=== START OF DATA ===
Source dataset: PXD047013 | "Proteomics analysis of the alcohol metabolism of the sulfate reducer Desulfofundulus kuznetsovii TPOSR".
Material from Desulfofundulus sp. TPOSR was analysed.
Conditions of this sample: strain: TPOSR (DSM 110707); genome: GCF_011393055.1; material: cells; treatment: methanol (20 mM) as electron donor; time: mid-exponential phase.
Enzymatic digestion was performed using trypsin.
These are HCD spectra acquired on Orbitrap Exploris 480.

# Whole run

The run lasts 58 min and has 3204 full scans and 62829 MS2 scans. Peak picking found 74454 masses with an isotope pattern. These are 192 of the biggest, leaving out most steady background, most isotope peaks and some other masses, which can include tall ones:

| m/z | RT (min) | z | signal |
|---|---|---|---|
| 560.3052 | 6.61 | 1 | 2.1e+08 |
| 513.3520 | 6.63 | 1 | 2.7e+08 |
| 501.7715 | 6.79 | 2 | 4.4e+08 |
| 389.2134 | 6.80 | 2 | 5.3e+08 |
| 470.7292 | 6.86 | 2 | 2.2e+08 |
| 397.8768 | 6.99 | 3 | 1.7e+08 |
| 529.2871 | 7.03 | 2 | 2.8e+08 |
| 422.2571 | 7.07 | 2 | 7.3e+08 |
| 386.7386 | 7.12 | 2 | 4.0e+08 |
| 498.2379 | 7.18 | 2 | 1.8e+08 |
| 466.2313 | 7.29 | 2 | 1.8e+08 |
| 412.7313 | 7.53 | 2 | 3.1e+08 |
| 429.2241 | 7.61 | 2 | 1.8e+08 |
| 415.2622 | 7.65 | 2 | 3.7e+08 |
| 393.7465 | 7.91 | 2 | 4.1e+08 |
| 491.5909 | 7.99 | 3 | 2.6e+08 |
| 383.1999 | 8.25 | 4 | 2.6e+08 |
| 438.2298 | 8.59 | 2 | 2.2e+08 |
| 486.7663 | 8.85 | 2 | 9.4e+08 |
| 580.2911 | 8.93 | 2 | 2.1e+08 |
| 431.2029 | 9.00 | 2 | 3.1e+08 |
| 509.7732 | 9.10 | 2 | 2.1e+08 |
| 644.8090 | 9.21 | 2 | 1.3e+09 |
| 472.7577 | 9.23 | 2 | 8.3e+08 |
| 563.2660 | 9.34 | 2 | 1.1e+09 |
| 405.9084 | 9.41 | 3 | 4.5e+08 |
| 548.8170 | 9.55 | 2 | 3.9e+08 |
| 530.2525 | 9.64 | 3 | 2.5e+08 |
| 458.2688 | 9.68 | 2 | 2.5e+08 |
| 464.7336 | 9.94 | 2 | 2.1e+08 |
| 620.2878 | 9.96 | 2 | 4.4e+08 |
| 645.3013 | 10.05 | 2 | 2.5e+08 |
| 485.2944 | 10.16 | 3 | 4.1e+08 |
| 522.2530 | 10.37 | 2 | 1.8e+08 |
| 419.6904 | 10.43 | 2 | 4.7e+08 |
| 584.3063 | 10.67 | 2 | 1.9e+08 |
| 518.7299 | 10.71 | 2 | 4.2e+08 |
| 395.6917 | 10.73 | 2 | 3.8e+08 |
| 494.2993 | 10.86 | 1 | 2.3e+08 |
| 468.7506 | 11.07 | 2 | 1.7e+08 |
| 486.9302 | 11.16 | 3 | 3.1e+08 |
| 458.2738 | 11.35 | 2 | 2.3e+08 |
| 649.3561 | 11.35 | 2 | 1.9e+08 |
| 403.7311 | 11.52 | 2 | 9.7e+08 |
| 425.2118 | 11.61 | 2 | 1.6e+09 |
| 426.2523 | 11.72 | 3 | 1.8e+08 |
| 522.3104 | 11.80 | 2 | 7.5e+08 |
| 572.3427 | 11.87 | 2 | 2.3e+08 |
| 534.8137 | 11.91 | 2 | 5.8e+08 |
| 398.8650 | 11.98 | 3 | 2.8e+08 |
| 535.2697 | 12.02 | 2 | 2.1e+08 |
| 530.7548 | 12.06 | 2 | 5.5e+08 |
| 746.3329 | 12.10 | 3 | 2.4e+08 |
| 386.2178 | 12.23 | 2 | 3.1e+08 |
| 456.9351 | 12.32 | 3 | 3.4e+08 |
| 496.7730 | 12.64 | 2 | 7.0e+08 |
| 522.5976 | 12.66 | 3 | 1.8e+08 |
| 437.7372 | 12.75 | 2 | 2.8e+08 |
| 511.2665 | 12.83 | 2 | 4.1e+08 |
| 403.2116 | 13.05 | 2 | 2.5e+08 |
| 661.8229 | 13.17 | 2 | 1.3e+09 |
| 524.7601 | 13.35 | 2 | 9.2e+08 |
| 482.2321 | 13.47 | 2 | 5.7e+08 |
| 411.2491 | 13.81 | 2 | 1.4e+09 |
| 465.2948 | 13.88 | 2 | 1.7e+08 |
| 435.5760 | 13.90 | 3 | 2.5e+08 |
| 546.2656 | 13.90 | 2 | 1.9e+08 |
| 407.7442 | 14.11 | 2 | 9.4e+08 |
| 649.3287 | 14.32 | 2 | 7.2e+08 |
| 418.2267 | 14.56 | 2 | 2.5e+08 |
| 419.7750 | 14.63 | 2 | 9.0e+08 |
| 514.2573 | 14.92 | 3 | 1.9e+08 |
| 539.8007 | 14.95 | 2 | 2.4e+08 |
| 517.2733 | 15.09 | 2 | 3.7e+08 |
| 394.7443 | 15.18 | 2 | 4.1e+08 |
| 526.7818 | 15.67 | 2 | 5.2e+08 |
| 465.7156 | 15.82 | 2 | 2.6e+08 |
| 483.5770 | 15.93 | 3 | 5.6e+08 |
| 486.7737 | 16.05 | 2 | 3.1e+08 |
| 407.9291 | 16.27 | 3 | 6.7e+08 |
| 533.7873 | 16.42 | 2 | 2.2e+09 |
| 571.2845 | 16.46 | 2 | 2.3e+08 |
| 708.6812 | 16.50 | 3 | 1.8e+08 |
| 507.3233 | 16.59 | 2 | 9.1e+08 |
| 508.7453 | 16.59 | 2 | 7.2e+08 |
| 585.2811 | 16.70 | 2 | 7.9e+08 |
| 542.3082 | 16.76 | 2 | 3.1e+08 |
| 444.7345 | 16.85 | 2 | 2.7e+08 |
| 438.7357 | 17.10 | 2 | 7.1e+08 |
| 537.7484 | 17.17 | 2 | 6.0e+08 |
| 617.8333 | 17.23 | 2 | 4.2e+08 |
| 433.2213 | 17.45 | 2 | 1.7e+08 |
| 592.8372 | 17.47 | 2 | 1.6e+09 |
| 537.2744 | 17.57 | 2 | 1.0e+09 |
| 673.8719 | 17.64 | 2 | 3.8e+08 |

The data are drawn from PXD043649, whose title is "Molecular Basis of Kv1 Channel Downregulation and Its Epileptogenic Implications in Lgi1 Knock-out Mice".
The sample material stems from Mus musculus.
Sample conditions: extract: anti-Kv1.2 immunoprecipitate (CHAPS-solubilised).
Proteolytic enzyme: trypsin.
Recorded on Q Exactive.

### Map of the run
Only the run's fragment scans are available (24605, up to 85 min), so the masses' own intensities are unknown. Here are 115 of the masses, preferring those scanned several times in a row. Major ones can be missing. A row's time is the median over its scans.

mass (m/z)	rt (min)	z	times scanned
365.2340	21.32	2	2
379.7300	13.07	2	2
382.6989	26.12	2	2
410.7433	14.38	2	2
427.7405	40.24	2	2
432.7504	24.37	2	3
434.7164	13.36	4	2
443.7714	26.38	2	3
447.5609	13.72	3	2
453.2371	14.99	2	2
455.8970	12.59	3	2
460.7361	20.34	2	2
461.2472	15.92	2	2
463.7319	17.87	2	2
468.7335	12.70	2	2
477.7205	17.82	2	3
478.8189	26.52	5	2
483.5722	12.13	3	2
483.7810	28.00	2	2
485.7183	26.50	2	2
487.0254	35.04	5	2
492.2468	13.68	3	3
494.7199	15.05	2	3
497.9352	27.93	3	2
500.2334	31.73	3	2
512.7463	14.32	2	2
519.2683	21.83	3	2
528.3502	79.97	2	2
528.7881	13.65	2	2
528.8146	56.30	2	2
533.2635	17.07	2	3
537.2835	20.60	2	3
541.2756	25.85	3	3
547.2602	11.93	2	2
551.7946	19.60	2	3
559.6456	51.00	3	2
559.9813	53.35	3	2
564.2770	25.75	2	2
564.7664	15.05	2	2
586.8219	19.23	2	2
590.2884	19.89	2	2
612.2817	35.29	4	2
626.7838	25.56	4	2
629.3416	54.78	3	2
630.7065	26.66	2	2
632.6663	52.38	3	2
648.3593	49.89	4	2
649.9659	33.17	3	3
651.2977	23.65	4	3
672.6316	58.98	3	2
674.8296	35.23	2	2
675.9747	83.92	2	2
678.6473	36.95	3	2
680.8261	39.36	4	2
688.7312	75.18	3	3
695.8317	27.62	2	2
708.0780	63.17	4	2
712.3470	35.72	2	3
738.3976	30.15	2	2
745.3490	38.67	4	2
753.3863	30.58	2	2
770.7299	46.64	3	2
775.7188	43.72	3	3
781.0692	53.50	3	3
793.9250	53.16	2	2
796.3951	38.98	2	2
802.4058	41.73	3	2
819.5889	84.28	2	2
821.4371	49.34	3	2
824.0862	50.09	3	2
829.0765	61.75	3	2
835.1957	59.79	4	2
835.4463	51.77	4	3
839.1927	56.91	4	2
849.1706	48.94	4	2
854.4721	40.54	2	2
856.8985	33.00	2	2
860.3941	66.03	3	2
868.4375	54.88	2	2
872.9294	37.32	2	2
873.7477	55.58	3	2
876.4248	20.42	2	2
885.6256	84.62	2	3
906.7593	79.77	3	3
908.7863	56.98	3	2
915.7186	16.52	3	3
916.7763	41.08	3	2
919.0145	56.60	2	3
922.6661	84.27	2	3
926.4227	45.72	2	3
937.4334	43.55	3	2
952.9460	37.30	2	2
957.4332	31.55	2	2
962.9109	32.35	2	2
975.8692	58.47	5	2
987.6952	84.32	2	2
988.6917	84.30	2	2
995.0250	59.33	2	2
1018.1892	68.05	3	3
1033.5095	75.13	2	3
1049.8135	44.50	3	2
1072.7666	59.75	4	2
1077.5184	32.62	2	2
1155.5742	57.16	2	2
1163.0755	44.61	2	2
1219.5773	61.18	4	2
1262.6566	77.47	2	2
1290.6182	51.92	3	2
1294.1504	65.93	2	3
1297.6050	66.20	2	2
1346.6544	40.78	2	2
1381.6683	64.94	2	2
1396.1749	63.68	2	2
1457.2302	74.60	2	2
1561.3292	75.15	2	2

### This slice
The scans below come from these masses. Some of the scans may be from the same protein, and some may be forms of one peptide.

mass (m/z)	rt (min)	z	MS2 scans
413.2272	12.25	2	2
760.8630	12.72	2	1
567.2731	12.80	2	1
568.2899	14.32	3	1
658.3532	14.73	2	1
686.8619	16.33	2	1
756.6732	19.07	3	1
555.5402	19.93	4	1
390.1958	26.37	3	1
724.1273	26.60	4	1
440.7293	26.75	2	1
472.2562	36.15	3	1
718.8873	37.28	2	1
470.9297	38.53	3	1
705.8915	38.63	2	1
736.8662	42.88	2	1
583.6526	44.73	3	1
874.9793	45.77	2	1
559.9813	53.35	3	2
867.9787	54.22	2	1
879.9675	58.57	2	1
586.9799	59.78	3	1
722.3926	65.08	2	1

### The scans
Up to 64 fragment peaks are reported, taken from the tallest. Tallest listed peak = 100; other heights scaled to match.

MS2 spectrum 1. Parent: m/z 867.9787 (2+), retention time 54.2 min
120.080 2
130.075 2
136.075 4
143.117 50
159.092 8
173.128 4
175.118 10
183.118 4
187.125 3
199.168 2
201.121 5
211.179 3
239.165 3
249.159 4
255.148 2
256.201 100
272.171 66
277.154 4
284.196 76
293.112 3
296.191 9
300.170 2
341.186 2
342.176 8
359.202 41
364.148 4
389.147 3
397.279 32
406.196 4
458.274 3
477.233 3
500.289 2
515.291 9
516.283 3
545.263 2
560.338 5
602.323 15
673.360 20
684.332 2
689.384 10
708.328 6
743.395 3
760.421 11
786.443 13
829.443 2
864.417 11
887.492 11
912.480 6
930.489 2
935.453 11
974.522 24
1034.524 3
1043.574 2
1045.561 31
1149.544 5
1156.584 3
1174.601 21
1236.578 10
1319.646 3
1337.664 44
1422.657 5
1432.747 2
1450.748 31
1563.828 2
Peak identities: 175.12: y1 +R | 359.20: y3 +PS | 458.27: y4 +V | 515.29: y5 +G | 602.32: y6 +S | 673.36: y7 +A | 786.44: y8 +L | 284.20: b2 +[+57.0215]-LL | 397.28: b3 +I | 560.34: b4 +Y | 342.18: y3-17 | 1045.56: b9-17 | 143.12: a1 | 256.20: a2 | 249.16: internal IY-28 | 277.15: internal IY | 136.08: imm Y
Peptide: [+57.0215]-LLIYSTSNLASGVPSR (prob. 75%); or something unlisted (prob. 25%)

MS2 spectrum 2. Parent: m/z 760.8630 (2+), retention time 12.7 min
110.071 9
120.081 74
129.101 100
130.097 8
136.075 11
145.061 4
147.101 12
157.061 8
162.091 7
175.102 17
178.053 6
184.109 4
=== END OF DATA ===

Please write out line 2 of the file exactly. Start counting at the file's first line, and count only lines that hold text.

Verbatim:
Material from Desulfofundulus sp. TPOSR was analysed.